The Gigabyte 3D Aurora case is a product aimed squarely at computer enthusiasts - with one small caveat.
A full tower, all-aluminum cabinet, the Gigabyte 3D Aurora comes with a bunch of extra features for system modders and overclockers.
Let’s get the basic specifications out of the way first. The Gigabyte 3D Aurora's all-aluminum construction means that the case weighs only 7kg; this is much lighter than a steel case of comparable size.
The Gigabyte 3D Aurora case is available in two colours - black and silver. We got the black version, and it definitely looks like it means business. The front of the case is divided into two sections. A massive door covers the external drive bays and power and reset buttons. Crafted out of aluminum, it feels solid and the silver groove running down the middle adds a touch of class.
The door is fastened magnetically, and can be locked as well. The lower half of the Gigabyte 3D Aurora's front is taken up by a large perforated grille. Behind this spins a 120mm fan, the first of three in this case.
A blue LED illuminates this area, and you have a nifty little logo projected on to your desk surface. Usefully, Gigabyte has included a blank template for you to create your own logo. This easy bit of customisation will appeal to a certain audience.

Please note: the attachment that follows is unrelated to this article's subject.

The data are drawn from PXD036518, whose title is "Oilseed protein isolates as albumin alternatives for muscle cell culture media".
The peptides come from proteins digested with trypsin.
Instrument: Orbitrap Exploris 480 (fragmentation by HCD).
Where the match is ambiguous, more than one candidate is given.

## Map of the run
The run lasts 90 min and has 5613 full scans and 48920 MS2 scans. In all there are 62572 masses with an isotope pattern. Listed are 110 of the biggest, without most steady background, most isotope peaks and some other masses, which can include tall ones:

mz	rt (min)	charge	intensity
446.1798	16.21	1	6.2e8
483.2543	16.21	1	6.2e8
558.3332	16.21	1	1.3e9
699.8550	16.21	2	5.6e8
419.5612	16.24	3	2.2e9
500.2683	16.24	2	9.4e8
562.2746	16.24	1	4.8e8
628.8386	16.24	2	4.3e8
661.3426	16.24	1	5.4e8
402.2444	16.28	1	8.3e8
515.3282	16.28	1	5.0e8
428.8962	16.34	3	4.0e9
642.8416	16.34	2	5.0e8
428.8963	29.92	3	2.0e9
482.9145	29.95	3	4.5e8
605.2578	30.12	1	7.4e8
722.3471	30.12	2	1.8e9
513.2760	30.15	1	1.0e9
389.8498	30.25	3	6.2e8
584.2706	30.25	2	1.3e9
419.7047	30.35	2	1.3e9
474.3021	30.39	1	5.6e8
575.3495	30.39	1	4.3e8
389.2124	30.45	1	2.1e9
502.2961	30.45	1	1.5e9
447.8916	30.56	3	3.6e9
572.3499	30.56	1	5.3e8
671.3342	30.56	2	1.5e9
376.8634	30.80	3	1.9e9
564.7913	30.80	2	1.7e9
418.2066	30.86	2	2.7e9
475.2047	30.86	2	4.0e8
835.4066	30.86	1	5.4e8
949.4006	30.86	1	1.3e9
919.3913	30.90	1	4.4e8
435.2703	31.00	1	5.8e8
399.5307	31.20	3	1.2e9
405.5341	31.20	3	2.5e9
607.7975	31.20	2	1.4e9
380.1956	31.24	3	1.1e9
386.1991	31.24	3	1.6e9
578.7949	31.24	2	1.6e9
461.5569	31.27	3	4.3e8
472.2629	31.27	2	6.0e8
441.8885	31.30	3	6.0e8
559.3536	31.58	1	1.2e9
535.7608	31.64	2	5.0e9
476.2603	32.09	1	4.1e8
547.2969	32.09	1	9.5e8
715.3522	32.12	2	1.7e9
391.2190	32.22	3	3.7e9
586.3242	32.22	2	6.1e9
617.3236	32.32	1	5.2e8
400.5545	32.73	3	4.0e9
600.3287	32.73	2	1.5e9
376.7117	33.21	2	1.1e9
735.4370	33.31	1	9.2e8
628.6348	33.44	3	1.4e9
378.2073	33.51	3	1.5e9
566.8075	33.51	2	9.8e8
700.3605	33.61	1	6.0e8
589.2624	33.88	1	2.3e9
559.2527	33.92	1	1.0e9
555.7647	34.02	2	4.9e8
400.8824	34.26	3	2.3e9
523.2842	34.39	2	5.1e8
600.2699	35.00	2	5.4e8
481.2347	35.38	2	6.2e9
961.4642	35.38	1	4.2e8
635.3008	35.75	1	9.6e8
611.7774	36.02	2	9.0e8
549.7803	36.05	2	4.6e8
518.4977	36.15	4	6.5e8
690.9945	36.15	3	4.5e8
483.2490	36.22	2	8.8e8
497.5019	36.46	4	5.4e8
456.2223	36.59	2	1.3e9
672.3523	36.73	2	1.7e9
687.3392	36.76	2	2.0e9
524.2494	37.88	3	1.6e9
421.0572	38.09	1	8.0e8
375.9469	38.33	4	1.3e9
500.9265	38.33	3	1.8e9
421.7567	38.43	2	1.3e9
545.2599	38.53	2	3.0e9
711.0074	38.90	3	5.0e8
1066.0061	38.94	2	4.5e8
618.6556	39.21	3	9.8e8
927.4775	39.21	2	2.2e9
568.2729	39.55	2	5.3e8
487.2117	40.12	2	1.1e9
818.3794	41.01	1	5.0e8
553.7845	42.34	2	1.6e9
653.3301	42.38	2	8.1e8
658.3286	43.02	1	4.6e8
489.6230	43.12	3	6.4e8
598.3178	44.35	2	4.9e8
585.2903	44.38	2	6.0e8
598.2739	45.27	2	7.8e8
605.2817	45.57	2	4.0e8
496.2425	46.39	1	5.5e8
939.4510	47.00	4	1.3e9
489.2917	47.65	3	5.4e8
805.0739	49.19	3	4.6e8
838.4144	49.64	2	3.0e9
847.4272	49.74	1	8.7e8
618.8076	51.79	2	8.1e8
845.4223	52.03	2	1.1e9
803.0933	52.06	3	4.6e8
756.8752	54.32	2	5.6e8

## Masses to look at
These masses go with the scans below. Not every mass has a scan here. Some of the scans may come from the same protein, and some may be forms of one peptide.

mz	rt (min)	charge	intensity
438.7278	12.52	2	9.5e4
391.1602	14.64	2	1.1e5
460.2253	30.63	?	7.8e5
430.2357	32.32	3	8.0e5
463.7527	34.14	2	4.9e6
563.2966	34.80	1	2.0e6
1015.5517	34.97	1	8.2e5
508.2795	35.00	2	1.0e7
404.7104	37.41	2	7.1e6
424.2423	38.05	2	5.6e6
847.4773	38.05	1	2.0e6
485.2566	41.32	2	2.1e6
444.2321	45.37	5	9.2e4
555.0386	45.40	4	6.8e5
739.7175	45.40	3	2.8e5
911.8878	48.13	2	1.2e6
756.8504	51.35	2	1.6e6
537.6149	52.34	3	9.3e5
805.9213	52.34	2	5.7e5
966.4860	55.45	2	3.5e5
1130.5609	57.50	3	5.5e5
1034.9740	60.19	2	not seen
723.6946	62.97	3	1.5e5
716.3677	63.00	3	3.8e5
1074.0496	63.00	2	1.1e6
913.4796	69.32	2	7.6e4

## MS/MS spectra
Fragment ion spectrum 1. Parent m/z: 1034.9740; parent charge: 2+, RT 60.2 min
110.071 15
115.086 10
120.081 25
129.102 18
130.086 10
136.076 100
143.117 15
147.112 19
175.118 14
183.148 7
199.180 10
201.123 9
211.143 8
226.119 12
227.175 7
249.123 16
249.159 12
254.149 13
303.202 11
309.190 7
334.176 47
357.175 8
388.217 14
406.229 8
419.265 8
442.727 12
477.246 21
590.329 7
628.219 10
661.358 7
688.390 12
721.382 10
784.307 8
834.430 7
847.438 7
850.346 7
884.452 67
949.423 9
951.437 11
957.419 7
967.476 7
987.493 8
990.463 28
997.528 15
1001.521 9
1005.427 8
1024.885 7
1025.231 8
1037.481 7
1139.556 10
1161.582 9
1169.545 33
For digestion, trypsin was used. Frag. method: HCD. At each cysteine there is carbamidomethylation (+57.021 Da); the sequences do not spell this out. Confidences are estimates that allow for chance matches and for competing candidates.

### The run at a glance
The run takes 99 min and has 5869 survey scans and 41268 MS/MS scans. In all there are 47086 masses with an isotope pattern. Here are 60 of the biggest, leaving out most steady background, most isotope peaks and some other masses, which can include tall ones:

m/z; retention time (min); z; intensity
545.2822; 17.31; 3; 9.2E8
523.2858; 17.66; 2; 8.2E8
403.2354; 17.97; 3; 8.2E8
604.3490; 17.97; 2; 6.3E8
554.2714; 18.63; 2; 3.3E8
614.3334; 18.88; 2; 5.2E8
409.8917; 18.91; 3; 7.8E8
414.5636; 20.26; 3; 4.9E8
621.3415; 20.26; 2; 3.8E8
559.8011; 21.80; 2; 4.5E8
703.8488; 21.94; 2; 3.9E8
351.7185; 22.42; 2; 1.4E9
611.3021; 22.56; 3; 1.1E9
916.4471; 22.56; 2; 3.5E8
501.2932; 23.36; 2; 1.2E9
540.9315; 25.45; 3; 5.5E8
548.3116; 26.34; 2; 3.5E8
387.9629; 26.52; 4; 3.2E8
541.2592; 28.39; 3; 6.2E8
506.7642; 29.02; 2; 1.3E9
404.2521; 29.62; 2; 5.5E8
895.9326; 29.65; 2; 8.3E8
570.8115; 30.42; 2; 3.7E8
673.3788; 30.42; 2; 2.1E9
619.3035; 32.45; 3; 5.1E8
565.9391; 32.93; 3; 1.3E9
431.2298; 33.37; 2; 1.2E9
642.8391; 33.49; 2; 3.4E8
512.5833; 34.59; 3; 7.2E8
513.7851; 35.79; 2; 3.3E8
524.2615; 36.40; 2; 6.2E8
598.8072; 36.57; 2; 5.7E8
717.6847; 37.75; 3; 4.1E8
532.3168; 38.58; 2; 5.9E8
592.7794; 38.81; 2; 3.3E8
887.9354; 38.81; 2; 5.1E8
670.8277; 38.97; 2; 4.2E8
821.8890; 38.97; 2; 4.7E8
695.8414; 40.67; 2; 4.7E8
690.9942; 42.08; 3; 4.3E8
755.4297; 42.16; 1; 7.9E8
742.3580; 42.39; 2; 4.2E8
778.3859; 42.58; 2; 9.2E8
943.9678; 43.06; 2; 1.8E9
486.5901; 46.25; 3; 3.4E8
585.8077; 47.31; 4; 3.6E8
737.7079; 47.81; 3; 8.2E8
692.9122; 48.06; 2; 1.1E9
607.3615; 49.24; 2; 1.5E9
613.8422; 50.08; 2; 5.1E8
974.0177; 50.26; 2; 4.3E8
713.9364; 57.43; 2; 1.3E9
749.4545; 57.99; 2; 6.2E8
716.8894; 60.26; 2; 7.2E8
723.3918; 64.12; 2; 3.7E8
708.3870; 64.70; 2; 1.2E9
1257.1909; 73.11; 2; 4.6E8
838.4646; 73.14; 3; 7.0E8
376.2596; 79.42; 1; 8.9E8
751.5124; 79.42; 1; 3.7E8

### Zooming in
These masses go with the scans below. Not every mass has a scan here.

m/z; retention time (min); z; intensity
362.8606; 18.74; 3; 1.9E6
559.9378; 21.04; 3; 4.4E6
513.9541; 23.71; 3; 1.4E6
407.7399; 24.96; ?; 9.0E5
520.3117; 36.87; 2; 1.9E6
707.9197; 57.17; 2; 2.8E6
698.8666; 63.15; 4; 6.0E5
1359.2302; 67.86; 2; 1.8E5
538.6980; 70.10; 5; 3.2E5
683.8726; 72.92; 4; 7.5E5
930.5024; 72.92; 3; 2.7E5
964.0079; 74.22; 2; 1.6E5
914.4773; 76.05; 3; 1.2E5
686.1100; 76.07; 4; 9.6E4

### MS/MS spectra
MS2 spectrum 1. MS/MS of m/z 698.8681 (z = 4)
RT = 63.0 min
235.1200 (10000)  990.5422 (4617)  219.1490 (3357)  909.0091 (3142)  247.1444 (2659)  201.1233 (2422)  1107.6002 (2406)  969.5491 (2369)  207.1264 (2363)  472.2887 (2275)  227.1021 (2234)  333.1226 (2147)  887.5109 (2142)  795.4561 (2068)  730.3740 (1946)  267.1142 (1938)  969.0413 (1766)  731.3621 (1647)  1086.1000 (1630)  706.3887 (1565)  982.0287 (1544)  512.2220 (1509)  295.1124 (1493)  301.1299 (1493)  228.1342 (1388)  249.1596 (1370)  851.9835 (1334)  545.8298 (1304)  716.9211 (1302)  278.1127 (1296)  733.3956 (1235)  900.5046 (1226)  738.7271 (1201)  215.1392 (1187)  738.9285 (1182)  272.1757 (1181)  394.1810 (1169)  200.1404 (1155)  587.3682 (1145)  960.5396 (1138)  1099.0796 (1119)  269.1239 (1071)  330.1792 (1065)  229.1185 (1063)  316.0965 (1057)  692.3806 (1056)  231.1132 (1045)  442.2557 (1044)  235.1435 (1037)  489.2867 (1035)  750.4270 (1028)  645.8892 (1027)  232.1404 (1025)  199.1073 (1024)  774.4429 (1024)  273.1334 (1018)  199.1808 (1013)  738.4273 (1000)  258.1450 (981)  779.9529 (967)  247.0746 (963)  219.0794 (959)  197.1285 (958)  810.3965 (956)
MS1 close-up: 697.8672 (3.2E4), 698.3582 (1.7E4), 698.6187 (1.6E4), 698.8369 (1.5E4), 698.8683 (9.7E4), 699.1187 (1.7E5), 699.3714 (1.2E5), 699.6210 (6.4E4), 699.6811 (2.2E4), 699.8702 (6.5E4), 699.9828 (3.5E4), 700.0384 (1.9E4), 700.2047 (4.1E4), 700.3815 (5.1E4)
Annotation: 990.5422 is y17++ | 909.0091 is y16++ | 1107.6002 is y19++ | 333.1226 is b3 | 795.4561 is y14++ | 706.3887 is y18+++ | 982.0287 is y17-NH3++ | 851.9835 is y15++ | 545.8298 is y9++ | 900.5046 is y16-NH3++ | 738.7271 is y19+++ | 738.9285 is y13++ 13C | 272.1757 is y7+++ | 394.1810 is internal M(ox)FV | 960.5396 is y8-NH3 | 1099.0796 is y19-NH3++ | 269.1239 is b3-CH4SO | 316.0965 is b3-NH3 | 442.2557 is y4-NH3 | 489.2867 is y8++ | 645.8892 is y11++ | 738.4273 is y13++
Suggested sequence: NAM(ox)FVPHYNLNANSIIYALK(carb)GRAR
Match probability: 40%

Two USB ports, one FireWire 400 port, audio I/O, and the case LEDs lie nestled on the Gigabyte 3D Aurora's righthand side. This can be a little irritating if you normally place the case on the floor, since they are all but unreachable. Given the sheer size of this case, it’s likely to be placed on the floor, and Gigabyte could have rethought the placement of the ports.
The left panel has a big acrylic panel for you to keep an eye on things inside the case. And it’s the insides that make the Gigabyte 3D Aurora stand out from the others.
Two 120mm fans, complete with glowing blue LEDs, keep things cool. Add the front intake fan, and you know that the Gigabyte 3D Aurora will keep the air moving. And since the large fans spin only at 1,000rpm, they don’t make much noise.
With the side panels on, you can barely hear them in a quiet room. The Gigabyte 3D Aurora also boasts a completely tool-less design. The only time you need to use a screwdriver is while fastening the motherboard and power supply to the case. Everything else - adding expansion cards, hard drives, DVD drives and so on - is totally tool free.
Gigabyte has included intake and outlet ports for those who are into water-cooling. This is pretty useless to the vast majority of us, but those who need it will be very thankful indeed.
Cables are neatly tucked away and the general fit and the Gigabyte 3D Aurora's finish is of a high quality.
The Gigabyte 3D Aurora has only one glaring flaw - the largest video cards simply will not fit. We tried plugging in an Nvidia 8800 GTX, and realised that there is no room.
This is because the Gigabyte 3D Aurora's cabinet was originally released way back in 2005, when the world was simpler and graphics cards were not the all-consuming behemoths they are today. Smaller cards such as the Nvidia 8800 GT or the ATI HD 3850 fit easily, but don’t buy this case if you intend to plug in the latest and greatest video cards.